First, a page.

I really like The Voice, particularly the style in which it is rendered. There is a lot of the kind of clarification you mention, and explanation of the various use of terms, phrases, and idioms that don't translate smoothly into English. It's a translation aimed at putting the ability to do deep study of the scripture into the hands of people in the pews.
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Re: Preferred Bible Version

Postby Chris » Tue May 23, 2017 10:37 pm

Sandy wrote:I really like The Voice, particularly the style in which it is rendered.


It lends itself easily to dramatic presentation. I was asked to do Wednesday night Bible Study, one week in 2016. I chose the story of Cain and Abel. The way The Voice is written, it was easily to do as a drama. I needed someone to play God, Eve, Cain, and Abel. (maybe Abel didnt have any lines). I had trouble finding a volunteer to "play God." A WOMAN VOLUNTEERED after no man would do it! We had a lot of fun with that. The guy who played Cain, is an "old Hippie", who took some liberties with the script. I wish I had recorded it.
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Re: Preferred Bible Version

Postby Rvaughn » Tue May 23, 2017 10:45 pm

Chris wrote:...William F. Beck translation...
Chris, what is the William F. Beck translation? Any samples of it online?

Thanks.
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Re: Preferred Bible Version

Postby Chris » Wed May 24, 2017 8:08 am

Rvaughn wrote:
Chris wrote:...William F. Beck translation...
Chris, what is the William F. Beck translation? Any samples of it online?

Thanks.


I watched a Billy Graham crusade on TV in the middle 1960s. People who mailed in a donation were sent a paperback 4-parallel-translations New Testament, which included side-by-side 1. KJV; 2. New American Standard Bible (1963); 3. The New Testament in the Language of the People, by Charles B. Williams (1937); 4. The New Testament in the Language of Today (Dr. Wm. F. Beck (1964). Here are some quotes from the preface: "Every word in these and other fine manuscripts was carefully checked to make this an accurate New Testament. And what is the language of the papyri? When Matthew, John, Paul, and others wrote the New Testament which language did they use? Not the Hebrew of the Old Testament. Not the classical Greek of Aristotle and Plato. Not the literary Greek of the first century. But the everyday Greek of the people of Jesus' day. ....If Jesus came to our home today, how would he talk? Just as we talk to one another. The Beck Bible is my go to version when I am teaching a difficult-to-understand SS lesson.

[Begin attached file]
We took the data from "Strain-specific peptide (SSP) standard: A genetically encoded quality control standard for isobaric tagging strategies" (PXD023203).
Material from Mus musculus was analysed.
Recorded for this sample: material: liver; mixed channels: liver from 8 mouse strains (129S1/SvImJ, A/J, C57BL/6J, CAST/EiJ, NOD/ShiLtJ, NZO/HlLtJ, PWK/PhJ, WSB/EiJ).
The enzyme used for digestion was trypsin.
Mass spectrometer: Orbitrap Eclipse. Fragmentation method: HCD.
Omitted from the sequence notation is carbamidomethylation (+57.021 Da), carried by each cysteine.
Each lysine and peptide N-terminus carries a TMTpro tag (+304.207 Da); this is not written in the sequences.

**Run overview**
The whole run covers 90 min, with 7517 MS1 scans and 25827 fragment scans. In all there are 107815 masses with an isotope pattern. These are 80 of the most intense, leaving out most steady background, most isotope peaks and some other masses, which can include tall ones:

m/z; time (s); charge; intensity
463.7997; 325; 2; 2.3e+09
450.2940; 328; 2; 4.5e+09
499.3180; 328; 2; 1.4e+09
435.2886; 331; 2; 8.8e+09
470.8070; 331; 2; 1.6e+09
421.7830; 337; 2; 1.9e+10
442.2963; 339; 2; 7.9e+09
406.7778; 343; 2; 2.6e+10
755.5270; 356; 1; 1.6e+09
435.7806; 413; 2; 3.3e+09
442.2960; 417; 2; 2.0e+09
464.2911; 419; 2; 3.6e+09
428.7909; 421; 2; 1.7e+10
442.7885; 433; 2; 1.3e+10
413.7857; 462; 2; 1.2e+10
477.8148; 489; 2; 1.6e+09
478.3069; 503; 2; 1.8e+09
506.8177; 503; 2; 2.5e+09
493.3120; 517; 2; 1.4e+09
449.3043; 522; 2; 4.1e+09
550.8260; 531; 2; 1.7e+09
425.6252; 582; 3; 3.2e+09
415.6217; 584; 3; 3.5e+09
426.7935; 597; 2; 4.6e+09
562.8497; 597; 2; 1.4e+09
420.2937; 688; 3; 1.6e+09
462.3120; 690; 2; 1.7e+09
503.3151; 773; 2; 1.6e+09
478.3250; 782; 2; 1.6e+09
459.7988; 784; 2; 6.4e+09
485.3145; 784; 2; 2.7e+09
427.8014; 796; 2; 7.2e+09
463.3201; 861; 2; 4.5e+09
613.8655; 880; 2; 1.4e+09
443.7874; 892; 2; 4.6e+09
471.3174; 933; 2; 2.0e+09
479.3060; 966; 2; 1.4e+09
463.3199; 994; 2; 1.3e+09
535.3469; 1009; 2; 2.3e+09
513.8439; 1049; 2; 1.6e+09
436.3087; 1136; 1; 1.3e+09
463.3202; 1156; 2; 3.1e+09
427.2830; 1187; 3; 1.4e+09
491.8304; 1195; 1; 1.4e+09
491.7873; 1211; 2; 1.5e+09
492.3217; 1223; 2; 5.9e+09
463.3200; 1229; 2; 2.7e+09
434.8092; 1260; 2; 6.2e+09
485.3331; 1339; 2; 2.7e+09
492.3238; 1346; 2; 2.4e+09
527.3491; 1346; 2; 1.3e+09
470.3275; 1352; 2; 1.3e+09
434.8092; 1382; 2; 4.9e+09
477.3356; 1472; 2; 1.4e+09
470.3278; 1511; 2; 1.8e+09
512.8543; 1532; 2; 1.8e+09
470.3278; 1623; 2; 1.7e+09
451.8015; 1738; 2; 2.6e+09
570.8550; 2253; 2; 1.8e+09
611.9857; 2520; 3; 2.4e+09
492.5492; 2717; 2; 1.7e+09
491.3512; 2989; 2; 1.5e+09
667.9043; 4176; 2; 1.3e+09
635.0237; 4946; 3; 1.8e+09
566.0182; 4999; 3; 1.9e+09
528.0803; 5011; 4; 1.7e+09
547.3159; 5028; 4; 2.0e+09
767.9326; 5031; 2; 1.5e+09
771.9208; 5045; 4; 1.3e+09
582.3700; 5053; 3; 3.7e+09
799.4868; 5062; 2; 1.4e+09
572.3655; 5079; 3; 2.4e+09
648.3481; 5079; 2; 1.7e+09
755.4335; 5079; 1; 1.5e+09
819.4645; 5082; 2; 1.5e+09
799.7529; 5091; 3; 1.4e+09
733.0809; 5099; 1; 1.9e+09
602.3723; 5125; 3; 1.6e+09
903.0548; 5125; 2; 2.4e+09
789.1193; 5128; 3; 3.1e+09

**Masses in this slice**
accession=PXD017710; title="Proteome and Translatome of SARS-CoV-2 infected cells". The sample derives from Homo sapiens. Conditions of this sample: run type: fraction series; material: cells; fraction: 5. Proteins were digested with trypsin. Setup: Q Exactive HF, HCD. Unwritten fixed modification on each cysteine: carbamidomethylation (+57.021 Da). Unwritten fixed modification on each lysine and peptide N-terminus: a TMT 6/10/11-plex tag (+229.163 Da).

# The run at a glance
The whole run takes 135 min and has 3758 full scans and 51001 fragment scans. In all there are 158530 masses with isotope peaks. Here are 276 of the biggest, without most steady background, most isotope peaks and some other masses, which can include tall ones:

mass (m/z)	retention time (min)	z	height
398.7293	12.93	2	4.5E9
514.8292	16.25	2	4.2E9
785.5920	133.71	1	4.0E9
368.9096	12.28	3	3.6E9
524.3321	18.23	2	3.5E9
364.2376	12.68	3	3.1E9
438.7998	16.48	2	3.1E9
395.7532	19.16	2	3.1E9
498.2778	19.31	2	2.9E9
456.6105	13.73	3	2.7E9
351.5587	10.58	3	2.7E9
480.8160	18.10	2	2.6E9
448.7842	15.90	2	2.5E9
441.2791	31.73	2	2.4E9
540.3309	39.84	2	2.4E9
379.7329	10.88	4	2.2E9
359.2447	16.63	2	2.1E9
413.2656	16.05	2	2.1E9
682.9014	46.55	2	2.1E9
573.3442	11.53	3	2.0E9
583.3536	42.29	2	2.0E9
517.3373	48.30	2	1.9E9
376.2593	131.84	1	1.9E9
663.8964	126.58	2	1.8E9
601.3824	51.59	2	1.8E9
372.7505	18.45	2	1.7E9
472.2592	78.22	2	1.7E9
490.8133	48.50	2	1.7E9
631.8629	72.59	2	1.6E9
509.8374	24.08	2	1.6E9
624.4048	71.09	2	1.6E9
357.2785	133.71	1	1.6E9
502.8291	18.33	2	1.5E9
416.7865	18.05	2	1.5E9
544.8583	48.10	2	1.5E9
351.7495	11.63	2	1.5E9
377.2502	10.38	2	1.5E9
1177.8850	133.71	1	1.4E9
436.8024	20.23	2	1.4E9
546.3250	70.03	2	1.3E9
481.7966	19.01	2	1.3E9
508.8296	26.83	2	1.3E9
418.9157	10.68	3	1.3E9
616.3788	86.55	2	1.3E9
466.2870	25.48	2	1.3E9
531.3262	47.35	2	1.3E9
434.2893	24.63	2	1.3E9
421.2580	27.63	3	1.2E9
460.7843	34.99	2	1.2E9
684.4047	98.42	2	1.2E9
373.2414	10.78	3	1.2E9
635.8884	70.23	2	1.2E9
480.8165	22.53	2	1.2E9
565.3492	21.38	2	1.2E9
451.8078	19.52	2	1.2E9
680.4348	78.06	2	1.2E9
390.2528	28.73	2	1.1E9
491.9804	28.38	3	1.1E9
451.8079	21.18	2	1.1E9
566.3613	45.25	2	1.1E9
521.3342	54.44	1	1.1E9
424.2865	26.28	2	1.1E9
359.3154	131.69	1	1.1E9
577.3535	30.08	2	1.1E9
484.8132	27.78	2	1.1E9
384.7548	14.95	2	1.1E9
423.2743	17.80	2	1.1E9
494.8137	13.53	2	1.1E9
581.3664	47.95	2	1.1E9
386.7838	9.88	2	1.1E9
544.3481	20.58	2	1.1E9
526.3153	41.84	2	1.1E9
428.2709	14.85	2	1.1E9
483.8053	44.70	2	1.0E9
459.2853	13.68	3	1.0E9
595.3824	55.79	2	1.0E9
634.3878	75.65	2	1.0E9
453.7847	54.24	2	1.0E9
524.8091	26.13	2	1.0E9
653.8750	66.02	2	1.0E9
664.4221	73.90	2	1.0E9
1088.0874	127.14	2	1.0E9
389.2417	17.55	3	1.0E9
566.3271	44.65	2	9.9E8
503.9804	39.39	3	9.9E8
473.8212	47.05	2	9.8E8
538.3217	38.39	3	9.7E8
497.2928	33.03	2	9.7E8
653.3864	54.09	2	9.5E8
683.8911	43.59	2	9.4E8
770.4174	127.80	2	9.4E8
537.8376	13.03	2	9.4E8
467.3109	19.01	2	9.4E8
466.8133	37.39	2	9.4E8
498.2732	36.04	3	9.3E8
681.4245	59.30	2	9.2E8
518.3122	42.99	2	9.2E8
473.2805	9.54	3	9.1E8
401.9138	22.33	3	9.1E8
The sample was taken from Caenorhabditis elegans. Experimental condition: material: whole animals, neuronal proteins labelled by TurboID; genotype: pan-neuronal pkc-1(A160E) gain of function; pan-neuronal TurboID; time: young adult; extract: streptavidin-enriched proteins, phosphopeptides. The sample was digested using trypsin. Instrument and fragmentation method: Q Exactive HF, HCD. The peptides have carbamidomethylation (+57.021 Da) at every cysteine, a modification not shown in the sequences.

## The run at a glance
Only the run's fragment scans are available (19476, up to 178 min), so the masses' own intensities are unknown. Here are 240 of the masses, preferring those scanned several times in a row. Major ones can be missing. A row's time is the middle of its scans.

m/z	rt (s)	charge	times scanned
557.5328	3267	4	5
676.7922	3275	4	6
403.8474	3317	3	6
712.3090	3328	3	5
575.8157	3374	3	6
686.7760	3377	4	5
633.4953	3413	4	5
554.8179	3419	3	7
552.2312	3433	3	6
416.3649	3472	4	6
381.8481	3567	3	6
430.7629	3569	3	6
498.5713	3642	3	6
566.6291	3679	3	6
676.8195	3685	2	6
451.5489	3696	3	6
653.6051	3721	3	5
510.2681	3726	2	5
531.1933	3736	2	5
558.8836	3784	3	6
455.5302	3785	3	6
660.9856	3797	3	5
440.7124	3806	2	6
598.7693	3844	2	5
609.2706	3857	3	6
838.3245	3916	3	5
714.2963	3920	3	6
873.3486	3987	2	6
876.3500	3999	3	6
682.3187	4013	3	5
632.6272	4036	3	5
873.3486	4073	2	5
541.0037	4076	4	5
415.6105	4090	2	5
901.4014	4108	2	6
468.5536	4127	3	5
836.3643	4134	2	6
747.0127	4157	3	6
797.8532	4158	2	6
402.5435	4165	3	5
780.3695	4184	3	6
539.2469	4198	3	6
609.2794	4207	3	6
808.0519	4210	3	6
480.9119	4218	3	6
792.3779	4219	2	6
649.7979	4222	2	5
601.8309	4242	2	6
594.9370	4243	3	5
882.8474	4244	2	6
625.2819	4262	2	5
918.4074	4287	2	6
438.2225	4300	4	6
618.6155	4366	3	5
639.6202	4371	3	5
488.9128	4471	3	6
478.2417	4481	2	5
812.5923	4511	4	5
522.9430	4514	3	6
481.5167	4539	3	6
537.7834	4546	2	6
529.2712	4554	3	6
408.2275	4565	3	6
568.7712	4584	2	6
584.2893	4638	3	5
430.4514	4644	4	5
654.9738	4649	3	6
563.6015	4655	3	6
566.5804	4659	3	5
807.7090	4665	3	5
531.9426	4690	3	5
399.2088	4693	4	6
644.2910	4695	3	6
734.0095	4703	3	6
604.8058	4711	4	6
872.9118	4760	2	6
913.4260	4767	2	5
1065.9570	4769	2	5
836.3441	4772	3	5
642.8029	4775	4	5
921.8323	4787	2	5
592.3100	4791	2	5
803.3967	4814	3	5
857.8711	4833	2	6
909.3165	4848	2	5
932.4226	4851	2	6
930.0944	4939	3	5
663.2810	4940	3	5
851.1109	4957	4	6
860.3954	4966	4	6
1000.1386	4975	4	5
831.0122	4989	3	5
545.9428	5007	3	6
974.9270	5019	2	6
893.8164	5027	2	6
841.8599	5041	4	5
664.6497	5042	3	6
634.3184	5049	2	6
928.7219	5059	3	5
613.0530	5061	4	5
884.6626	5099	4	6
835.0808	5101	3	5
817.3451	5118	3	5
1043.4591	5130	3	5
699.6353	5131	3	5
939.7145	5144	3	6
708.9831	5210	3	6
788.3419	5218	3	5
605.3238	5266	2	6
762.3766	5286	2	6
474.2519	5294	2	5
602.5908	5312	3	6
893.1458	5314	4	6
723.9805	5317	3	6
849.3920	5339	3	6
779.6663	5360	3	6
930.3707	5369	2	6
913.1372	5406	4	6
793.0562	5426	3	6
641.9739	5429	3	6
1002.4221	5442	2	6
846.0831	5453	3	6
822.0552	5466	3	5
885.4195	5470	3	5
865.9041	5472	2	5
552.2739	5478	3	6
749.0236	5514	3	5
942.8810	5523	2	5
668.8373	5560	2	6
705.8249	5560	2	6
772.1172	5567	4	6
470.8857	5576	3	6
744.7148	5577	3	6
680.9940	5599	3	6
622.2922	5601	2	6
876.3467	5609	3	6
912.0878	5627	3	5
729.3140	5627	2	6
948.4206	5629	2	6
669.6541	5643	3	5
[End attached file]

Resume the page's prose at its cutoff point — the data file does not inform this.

The cover has fallen off,a couple times, and I have "repaired" it. I have no idea if this is still available in print or on-line. I treasure my copy. I think his footnotes are very good. Example ---Luke 23:34 "Papyrus 75 and some other old manuscripts omit this First Word from the Cross." I hope you can find a copy.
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Re: Preferred Bible Version

Postby Rvaughn » Wed May 24, 2017 9:57 pm

Thanks, Chris. Interesting account of how you got it. I had not heard of this one. I searched the title and found it on Amazon.
https://www.amazon.com/New-Testament-Language-Today/dp/B0028BX2A4